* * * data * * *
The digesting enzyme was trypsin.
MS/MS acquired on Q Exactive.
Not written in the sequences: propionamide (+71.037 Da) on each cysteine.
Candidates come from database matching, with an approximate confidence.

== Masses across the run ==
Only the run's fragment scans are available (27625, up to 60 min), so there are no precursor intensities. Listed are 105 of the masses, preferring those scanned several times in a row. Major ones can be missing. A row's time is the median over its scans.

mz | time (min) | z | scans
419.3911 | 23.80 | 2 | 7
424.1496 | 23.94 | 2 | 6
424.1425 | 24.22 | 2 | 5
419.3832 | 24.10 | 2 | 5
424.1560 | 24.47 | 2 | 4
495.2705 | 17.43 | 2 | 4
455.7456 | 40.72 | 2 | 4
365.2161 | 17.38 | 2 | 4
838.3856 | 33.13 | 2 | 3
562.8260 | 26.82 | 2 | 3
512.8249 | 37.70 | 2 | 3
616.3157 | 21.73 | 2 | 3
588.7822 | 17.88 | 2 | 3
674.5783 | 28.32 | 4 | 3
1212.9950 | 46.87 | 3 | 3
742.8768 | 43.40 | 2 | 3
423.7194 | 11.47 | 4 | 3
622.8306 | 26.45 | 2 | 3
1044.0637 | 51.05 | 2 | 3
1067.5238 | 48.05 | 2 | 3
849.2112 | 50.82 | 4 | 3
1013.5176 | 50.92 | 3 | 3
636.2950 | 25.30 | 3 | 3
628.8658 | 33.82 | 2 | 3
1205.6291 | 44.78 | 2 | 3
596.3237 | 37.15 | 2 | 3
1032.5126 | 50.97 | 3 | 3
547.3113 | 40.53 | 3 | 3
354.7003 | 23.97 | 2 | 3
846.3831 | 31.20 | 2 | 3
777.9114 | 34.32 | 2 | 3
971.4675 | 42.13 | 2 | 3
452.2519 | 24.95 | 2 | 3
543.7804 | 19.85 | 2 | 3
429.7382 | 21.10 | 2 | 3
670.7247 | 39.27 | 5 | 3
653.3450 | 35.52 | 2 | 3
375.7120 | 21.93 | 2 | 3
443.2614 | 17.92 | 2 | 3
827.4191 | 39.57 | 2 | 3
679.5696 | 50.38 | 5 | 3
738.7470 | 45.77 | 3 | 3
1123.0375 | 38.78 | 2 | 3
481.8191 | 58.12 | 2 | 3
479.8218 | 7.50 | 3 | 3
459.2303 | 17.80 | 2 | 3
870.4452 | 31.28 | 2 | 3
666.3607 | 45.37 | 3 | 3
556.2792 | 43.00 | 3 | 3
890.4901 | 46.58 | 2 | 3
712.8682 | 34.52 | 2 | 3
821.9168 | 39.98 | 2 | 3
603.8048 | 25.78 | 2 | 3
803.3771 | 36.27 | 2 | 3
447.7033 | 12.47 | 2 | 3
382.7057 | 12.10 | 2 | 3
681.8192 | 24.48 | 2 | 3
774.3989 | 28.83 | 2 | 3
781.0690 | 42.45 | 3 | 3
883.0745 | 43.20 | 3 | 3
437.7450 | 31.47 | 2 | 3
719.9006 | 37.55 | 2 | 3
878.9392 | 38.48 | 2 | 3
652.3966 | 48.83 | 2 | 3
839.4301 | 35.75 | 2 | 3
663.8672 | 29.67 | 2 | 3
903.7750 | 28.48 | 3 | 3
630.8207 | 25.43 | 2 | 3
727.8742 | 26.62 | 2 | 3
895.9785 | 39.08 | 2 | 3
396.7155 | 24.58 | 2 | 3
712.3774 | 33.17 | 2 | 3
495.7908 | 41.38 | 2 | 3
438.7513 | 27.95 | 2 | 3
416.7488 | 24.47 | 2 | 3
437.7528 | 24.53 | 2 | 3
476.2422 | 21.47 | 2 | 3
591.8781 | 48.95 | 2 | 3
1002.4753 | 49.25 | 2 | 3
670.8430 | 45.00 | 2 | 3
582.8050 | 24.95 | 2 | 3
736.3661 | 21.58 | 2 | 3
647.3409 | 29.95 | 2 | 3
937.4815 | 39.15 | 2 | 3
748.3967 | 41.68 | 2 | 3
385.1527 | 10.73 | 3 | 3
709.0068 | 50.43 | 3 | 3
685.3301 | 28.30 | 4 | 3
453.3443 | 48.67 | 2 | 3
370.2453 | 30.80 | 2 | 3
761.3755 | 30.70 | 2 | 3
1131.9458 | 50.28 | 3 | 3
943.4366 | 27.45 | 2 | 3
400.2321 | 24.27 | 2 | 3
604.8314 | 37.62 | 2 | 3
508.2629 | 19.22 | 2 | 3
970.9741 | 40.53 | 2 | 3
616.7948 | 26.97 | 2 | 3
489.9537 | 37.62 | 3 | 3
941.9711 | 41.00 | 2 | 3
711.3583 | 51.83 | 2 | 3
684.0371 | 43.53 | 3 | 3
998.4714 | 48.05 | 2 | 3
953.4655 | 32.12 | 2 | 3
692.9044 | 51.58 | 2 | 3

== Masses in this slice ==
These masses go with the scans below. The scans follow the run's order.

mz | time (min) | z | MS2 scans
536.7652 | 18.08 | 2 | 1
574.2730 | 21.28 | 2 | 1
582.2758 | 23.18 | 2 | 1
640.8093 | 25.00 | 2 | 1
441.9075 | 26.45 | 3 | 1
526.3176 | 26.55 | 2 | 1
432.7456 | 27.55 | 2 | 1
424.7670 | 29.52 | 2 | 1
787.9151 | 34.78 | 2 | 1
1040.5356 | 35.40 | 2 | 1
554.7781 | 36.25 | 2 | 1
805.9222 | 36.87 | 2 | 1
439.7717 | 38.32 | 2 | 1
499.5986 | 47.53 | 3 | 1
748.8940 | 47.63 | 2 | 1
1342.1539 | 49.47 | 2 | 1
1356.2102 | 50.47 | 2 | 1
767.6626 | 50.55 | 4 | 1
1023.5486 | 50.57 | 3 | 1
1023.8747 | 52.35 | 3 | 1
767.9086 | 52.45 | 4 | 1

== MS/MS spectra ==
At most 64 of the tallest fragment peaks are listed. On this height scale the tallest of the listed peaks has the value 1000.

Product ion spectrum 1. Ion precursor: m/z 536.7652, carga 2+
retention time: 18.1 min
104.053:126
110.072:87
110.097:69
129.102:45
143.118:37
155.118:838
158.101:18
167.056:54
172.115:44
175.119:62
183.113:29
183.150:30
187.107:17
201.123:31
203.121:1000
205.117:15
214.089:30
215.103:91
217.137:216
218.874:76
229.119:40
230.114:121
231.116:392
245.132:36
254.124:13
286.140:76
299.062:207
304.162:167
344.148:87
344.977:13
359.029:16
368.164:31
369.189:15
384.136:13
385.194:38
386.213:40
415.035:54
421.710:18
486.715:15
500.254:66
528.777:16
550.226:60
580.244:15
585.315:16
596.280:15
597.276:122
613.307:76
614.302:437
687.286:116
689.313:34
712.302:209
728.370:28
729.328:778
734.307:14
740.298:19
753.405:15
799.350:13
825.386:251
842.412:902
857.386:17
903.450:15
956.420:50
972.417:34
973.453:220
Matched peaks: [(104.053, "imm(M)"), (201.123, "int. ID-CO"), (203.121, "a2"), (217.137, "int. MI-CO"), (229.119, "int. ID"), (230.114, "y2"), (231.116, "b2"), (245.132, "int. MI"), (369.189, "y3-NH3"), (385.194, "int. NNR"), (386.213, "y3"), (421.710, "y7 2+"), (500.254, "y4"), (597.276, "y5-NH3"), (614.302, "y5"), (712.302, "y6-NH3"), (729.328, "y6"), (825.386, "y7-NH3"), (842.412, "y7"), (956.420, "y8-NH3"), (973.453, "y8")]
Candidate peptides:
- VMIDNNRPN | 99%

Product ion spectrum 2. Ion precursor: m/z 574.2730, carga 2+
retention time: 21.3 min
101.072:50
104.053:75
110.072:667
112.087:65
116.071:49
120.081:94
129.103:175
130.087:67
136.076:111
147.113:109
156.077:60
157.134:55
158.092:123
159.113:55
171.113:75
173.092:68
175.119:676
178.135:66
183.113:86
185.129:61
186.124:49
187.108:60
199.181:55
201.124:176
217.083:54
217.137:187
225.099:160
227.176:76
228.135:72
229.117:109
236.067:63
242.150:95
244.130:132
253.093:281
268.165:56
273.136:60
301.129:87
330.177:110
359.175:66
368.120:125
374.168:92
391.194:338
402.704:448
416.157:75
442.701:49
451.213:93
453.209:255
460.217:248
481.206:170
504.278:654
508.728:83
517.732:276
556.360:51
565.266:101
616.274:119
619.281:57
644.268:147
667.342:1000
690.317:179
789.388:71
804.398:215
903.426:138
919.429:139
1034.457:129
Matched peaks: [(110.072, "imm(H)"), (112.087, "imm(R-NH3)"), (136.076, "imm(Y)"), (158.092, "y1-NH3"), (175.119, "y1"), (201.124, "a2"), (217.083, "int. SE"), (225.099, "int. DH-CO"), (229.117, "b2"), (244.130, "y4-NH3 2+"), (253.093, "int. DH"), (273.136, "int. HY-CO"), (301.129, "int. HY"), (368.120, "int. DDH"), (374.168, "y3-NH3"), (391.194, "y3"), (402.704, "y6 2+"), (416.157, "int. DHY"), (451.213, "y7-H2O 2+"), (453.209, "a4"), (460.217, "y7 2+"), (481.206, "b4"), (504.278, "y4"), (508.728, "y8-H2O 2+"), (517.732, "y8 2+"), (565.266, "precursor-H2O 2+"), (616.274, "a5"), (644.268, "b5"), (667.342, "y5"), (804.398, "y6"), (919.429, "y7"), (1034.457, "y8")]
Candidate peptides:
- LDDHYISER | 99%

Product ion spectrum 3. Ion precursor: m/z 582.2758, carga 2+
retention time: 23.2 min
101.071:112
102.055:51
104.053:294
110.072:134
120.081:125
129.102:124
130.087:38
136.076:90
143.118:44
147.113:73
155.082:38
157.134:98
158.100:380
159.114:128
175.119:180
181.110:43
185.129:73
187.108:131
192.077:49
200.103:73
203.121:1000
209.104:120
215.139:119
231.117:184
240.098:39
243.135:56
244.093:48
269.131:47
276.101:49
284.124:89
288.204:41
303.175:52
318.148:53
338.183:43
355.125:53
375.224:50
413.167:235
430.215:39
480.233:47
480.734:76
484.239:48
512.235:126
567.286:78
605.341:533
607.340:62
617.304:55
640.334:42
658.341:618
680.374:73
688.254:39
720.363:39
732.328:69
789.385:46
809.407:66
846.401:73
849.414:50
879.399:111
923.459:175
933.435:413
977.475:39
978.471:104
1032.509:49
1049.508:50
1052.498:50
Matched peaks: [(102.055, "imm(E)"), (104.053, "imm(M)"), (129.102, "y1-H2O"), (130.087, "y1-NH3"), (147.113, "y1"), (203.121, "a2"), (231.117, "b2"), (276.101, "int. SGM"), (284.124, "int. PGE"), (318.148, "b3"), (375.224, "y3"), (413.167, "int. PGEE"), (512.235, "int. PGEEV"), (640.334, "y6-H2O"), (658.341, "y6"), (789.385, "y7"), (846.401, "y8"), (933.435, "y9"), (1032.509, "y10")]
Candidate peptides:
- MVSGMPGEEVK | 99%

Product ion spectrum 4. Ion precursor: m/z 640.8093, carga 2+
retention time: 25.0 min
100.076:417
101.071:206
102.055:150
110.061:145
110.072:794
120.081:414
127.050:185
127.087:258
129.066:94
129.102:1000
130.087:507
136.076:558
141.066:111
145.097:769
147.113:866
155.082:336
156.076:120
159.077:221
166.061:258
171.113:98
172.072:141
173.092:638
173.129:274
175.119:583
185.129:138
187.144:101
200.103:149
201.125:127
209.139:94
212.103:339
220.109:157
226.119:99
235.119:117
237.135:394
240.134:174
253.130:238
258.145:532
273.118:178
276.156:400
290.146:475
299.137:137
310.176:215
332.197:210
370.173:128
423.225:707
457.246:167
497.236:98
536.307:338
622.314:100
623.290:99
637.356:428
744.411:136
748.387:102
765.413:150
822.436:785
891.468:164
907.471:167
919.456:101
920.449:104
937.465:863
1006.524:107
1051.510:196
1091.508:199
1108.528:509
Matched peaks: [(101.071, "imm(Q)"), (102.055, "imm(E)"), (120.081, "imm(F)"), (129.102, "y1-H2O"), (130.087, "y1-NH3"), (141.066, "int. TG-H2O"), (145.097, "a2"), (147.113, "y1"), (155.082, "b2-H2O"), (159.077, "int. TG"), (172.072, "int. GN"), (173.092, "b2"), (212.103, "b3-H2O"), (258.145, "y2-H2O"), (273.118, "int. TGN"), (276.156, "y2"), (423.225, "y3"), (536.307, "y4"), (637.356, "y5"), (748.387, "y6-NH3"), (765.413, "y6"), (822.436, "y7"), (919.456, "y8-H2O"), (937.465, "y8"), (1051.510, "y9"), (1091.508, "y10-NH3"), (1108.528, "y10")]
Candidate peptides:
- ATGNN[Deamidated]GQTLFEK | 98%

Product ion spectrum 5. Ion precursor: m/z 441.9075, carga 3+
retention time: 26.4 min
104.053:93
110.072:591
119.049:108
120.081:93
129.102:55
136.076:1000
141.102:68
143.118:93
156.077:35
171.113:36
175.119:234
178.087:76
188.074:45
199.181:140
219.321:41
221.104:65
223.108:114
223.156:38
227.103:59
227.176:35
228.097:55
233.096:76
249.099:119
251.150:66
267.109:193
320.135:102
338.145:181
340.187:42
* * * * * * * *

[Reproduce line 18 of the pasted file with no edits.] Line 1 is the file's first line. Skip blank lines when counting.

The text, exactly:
512.8249 | 37.70 | 2 | 3